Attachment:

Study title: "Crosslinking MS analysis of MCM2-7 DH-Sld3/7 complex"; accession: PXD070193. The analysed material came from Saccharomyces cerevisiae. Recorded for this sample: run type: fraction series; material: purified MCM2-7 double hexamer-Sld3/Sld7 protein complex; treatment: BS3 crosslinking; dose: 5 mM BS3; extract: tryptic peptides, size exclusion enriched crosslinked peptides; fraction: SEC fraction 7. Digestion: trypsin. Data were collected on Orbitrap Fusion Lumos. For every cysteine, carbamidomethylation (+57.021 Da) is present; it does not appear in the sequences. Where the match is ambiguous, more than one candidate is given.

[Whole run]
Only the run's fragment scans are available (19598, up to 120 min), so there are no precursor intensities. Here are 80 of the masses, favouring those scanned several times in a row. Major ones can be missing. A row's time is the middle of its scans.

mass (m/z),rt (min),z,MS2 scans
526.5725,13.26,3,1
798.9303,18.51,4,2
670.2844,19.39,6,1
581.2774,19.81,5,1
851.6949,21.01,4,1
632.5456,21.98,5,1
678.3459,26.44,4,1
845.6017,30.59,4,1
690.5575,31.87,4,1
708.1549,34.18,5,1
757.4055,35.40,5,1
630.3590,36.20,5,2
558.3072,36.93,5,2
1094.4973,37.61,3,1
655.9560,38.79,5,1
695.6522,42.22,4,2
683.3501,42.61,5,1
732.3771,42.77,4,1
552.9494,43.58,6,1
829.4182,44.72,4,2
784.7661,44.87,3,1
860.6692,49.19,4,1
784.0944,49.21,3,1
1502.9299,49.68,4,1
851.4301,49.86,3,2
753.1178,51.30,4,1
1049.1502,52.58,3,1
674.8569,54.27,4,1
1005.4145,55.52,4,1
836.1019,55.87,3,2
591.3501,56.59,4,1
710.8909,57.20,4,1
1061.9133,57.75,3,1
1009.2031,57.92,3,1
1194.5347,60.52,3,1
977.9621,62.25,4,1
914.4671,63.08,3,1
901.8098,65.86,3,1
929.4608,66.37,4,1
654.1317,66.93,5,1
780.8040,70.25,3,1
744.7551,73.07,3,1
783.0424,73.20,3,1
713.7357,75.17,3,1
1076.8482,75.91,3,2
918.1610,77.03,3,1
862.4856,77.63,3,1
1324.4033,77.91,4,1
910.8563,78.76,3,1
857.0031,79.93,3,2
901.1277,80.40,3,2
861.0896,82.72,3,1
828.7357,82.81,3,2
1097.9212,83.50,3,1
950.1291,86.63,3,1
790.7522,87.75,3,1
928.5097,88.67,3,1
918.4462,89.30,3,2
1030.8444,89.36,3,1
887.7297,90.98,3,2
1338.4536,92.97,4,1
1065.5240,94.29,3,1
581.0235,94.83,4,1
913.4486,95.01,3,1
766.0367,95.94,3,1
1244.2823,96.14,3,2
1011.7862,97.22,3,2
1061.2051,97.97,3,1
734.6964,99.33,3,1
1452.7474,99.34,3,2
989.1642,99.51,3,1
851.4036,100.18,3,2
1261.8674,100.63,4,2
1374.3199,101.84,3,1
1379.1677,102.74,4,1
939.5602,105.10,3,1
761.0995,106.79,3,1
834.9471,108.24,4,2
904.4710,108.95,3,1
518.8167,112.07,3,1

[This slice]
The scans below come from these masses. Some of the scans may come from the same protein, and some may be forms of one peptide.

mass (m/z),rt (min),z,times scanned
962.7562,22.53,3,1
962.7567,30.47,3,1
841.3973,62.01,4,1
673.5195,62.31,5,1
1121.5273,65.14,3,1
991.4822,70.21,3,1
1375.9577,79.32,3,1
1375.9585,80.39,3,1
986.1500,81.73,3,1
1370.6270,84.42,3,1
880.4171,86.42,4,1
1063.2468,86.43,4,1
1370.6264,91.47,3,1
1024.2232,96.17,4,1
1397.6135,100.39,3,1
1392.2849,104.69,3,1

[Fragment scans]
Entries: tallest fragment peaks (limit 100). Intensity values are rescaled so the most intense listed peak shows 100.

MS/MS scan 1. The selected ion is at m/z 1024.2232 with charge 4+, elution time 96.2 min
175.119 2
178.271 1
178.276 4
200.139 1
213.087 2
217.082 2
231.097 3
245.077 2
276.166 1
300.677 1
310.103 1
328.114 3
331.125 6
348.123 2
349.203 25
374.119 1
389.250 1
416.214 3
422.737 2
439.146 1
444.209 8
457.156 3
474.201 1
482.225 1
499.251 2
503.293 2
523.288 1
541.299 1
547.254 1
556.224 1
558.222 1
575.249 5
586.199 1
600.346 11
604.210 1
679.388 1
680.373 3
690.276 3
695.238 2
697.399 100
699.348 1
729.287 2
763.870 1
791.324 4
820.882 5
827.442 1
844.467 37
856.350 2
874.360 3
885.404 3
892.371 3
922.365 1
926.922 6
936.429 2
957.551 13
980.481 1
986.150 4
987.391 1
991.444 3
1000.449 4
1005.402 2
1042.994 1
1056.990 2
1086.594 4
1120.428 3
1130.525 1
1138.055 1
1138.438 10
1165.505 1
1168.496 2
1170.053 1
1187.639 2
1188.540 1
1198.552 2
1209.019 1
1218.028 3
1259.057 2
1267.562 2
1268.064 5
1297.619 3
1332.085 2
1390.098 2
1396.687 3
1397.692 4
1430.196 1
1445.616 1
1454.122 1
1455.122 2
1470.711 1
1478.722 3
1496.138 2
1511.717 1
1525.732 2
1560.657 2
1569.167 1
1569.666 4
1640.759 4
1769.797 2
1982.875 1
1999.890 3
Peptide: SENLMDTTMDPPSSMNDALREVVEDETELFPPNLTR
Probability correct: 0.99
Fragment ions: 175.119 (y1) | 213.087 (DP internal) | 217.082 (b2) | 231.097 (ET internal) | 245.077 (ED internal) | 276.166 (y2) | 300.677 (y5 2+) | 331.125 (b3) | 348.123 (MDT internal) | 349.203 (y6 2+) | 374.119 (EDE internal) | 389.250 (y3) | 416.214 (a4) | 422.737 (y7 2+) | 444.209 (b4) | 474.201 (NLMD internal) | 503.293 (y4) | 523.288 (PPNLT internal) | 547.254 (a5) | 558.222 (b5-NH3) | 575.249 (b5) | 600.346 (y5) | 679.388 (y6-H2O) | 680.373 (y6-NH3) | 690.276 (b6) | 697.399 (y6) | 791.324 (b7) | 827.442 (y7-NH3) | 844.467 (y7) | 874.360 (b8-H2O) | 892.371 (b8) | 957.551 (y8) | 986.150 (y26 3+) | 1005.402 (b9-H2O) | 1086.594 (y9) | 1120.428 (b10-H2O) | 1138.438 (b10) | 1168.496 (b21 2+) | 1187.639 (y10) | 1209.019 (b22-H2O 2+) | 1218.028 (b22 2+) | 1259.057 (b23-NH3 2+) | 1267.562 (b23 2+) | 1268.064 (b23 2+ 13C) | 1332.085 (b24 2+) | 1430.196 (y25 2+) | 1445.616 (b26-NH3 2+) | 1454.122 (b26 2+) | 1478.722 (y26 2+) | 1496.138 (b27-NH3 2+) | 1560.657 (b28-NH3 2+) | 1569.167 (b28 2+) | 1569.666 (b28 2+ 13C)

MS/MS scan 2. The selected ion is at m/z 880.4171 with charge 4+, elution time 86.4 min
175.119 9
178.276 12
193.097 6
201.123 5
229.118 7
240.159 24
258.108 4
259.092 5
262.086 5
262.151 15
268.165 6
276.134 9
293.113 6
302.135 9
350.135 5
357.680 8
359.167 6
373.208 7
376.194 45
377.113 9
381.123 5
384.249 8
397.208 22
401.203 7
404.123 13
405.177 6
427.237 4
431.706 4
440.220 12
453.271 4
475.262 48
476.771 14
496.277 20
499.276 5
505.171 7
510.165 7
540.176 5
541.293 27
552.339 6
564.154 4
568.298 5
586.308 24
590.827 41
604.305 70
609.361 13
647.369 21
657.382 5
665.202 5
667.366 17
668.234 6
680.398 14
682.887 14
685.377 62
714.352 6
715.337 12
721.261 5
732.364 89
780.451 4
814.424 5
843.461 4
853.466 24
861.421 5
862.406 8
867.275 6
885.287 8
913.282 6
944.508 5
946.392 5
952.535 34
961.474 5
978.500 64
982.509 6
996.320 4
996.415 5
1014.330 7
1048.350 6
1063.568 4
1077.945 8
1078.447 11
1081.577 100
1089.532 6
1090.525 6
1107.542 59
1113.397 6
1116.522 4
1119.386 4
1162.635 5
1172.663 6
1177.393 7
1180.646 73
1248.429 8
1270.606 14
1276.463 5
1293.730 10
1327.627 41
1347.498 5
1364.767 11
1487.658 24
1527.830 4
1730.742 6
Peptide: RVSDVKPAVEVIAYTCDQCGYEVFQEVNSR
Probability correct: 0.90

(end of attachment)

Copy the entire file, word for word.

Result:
Study title: "Crosslinking MS analysis of MCM2-7 DH-Sld3/7 complex"; accession: PXD070193. The analysed material came from Saccharomyces cerevisiae. Recorded for this sample: run type: fraction series; material: purified MCM2-7 double hexamer-Sld3/Sld7 protein complex; treatment: BS3 crosslinking; dose: 5 mM BS3; extract: tryptic peptides, size exclusion enriched crosslinked peptides; fraction: SEC fraction 7. Digestion: trypsin. Data were collected on Orbitrap Fusion Lumos. For every cysteine, carbamidomethylation (+57.021 Da) is present; it does not appear in the sequences. Where the match is ambiguous, more than one candidate is given.

[Whole run]
Only the run's fragment scans are available (19598, up to 120 min), so there are no precursor intensities. Here are 80 of the masses, favouring those scanned several times in a row. Major ones can be missing. A row's time is the middle of its scans.

mass (m/z),rt (min),z,MS2 scans
526.5725,13.26,3,1
798.9303,18.51,4,2
670.2844,19.39,6,1
581.2774,19.81,5,1
851.6949,21.01,4,1
632.5456,21.98,5,1
678.3459,26.44,4,1
845.6017,30.59,4,1
690.5575,31.87,4,1
708.1549,34.18,5,1
757.4055,35.40,5,1
630.3590,36.20,5,2
558.3072,36.93,5,2
1094.4973,37.61,3,1
655.9560,38.79,5,1
695.6522,42.22,4,2
683.3501,42.61,5,1
732.3771,42.77,4,1
552.9494,43.58,6,1
829.4182,44.72,4,2
784.7661,44.87,3,1
860.6692,49.19,4,1
784.0944,49.21,3,1
1502.9299,49.68,4,1
851.4301,49.86,3,2
753.1178,51.30,4,1
1049.1502,52.58,3,1
674.8569,54.27,4,1
1005.4145,55.52,4,1
836.1019,55.87,3,2
591.3501,56.59,4,1
710.8909,57.20,4,1
1061.9133,57.75,3,1
1009.2031,57.92,3,1
1194.5347,60.52,3,1
977.9621,62.25,4,1
914.4671,63.08,3,1
901.8098,65.86,3,1
929.4608,66.37,4,1
654.1317,66.93,5,1
780.8040,70.25,3,1
744.7551,73.07,3,1
783.0424,73.20,3,1
713.7357,75.17,3,1
1076.8482,75.91,3,2
918.1610,77.03,3,1
862.4856,77.63,3,1
1324.4033,77.91,4,1
910.8563,78.76,3,1
857.0031,79.93,3,2
901.1277,80.40,3,2
861.0896,82.72,3,1
828.7357,82.81,3,2
1097.9212,83.50,3,1
950.1291,86.63,3,1
790.7522,87.75,3,1
928.5097,88.67,3,1
918.4462,89.30,3,2
1030.8444,89.36,3,1
887.7297,90.98,3,2
1338.4536,92.97,4,1
1065.5240,94.29,3,1
581.0235,94.83,4,1
913.4486,95.01,3,1
766.0367,95.94,3,1
1244.2823,96.14,3,2
1011.7862,97.22,3,2
1061.2051,97.97,3,1
734.6964,99.33,3,1
1452.7474,99.34,3,2
989.1642,99.51,3,1
851.4036,100.18,3,2
1261.8674,100.63,4,2
1374.3199,101.84,3,1
1379.1677,102.74,4,1
939.5602,105.10,3,1
761.0995,106.79,3,1
834.9471,108.24,4,2
904.4710,108.95,3,1
518.8167,112.07,3,1

[This slice]
The scans below come from these masses. Some of the scans may come from the same protein, and some may be forms of one peptide.

mass (m/z),rt (min),z,times scanned
962.7562,22.53,3,1
962.7567,30.47,3,1
841.3973,62.01,4,1
673.5195,62.31,5,1
1121.5273,65.14,3,1
991.4822,70.21,3,1
1375.9577,79.32,3,1
1375.9585,80.39,3,1
986.1500,81.73,3,1
1370.6270,84.42,3,1
880.4171,86.42,4,1
1063.2468,86.43,4,1
1370.6264,91.47,3,1
1024.2232,96.17,4,1
1397.6135,100.39,3,1
1392.2849,104.69,3,1

[Fragment scans]
Entries: tallest fragment peaks (limit 100). Intensity values are rescaled so the most intense listed peak shows 100.

MS/MS scan 1. The selected ion is at m/z 1024.2232 with charge 4+, elution time 96.2 min
175.119 2
178.271 1
178.276 4
200.139 1
213.087 2
217.082 2
231.097 3
245.077 2
276.166 1
300.677 1
310.103 1
328.114 3
331.125 6
348.123 2
349.203 25
374.119 1
389.250 1
416.214 3
422.737 2
439.146 1
444.209 8
457.156 3
474.201 1
482.225 1
499.251 2
503.293 2
523.288 1
541.299 1
547.254 1
556.224 1
558.222 1
575.249 5
586.199 1
600.346 11
604.210 1
679.388 1
680.373 3
690.276 3
695.238 2
697.399 100
699.348 1
729.287 2
763.870 1
791.324 4
820.882 5
827.442 1
844.467 37
856.350 2
874.360 3
885.404 3
892.371 3
922.365 1
926.922 6
936.429 2
957.551 13
980.481 1
986.150 4
987.391 1
991.444 3
1000.449 4
1005.402 2
1042.994 1
1056.990 2
1086.594 4
1120.428 3
1130.525 1
1138.055 1
1138.438 10
1165.505 1
1168.496 2
1170.053 1
1187.639 2
1188.540 1
1198.552 2
1209.019 1
1218.028 3
1259.057 2
1267.562 2
1268.064 5
1297.619 3
1332.085 2
1390.098 2
1396.687 3
1397.692 4
1430.196 1
1445.616 1
1454.122 1
1455.122 2
1470.711 1
1478.722 3
1496.138 2
1511.717 1
1525.732 2
1560.657 2
1569.167 1
1569.666 4
1640.759 4
1769.797 2
1982.875 1
1999.890 3
Peptide: SENLMDTTMDPPSSMNDALREVVEDETELFPPNLTR
Probability correct: 0.99
Fragment ions: 175.119 (y1) | 213.087 (DP internal) | 217.082 (b2) | 231.097 (ET internal) | 245.077 (ED internal) | 276.166 (y2) | 300.677 (y5 2+) | 331.125 (b3) | 348.123 (MDT internal) | 349.203 (y6 2+) | 374.119 (EDE internal) | 389.250 (y3) | 416.214 (a4) | 422.737 (y7 2+) | 444.209 (b4) | 474.201 (NLMD internal) | 503.293 (y4) | 523.288 (PPNLT internal) | 547.254 (a5) | 558.222 (b5-NH3) | 575.249 (b5) | 600.346 (y5) | 679.388 (y6-H2O) | 680.373 (y6-NH3) | 690.276 (b6) | 697.399 (y6) | 791.324 (b7) | 827.442 (y7-NH3) | 844.467 (y7) | 874.360 (b8-H2O) | 892.371 (b8) | 957.551 (y8) | 986.150 (y26 3+) | 1005.402 (b9-H2O) | 1086.594 (y9) | 1120.428 (b10-H2O) | 1138.438 (b10) | 1168.496 (b21 2+) | 1187.639 (y10) | 1209.019 (b22-H2O 2+) | 1218.028 (b22 2+) | 1259.057 (b23-NH3 2+) | 1267.562 (b23 2+) | 1268.064 (b23 2+ 13C) | 1332.085 (b24 2+) | 1430.196 (y25 2+) | 1445.616 (b26-NH3 2+) | 1454.122 (b26 2+) | 1478.722 (y26 2+) | 1496.138 (b27-NH3 2+) | 1560.657 (b28-NH3 2+) | 1569.167 (b28 2+) | 1569.666 (b28 2+ 13C)

MS/MS scan 2. The selected ion is at m/z 880.4171 with charge 4+, elution time 86.4 min
175.119 9
178.276 12
193.097 6
201.123 5
229.118 7
240.159 24
258.108 4
259.092 5
262.086 5
262.151 15
268.165 6
276.134 9
293.113 6
302.135 9
350.135 5
357.680 8
359.167 6
373.208 7
376.194 45
377.113 9
381.123 5
384.249 8
397.208 22
401.203 7
404.123 13
405.177 6
427.237 4
431.706 4
440.220 12
453.271 4
475.262 48
476.771 14
496.277 20
499.276 5
505.171 7
510.165 7
540.176 5
541.293 27
552.339 6
564.154 4
568.298 5
586.308 24
590.827 41
604.305 70
609.361 13
647.369 21
657.382 5
665.202 5
667.366 17
668.234 6
680.398 14
682.887 14
685.377 62
714.352 6
715.337 12
721.261 5
732.364 89
780.451 4
814.424 5
843.461 4
853.466 24
861.421 5
862.406 8
867.275 6
885.287 8
913.282 6
944.508 5
946.392 5
952.535 34
961.474 5
978.500 64
982.509 6
996.320 4
996.415 5
1014.330 7
1048.350 6
1063.568 4
1077.945 8
1078.447 11
1081.577 100
1089.532 6
1090.525 6
1107.542 59
1113.397 6
1116.522 4
1119.386 4
1162.635 5
1172.663 6
1177.393 7
1180.646 73
1248.429 8
1270.606 14
1276.463 5
1293.730 10
1327.627 41
1347.498 5
1364.767 11
1487.658 24
1527.830 4
1730.742 6
Peptide: RVSDVKPAVEVIAYTCDQCGYEVFQEVNSR
Probability correct: 0.90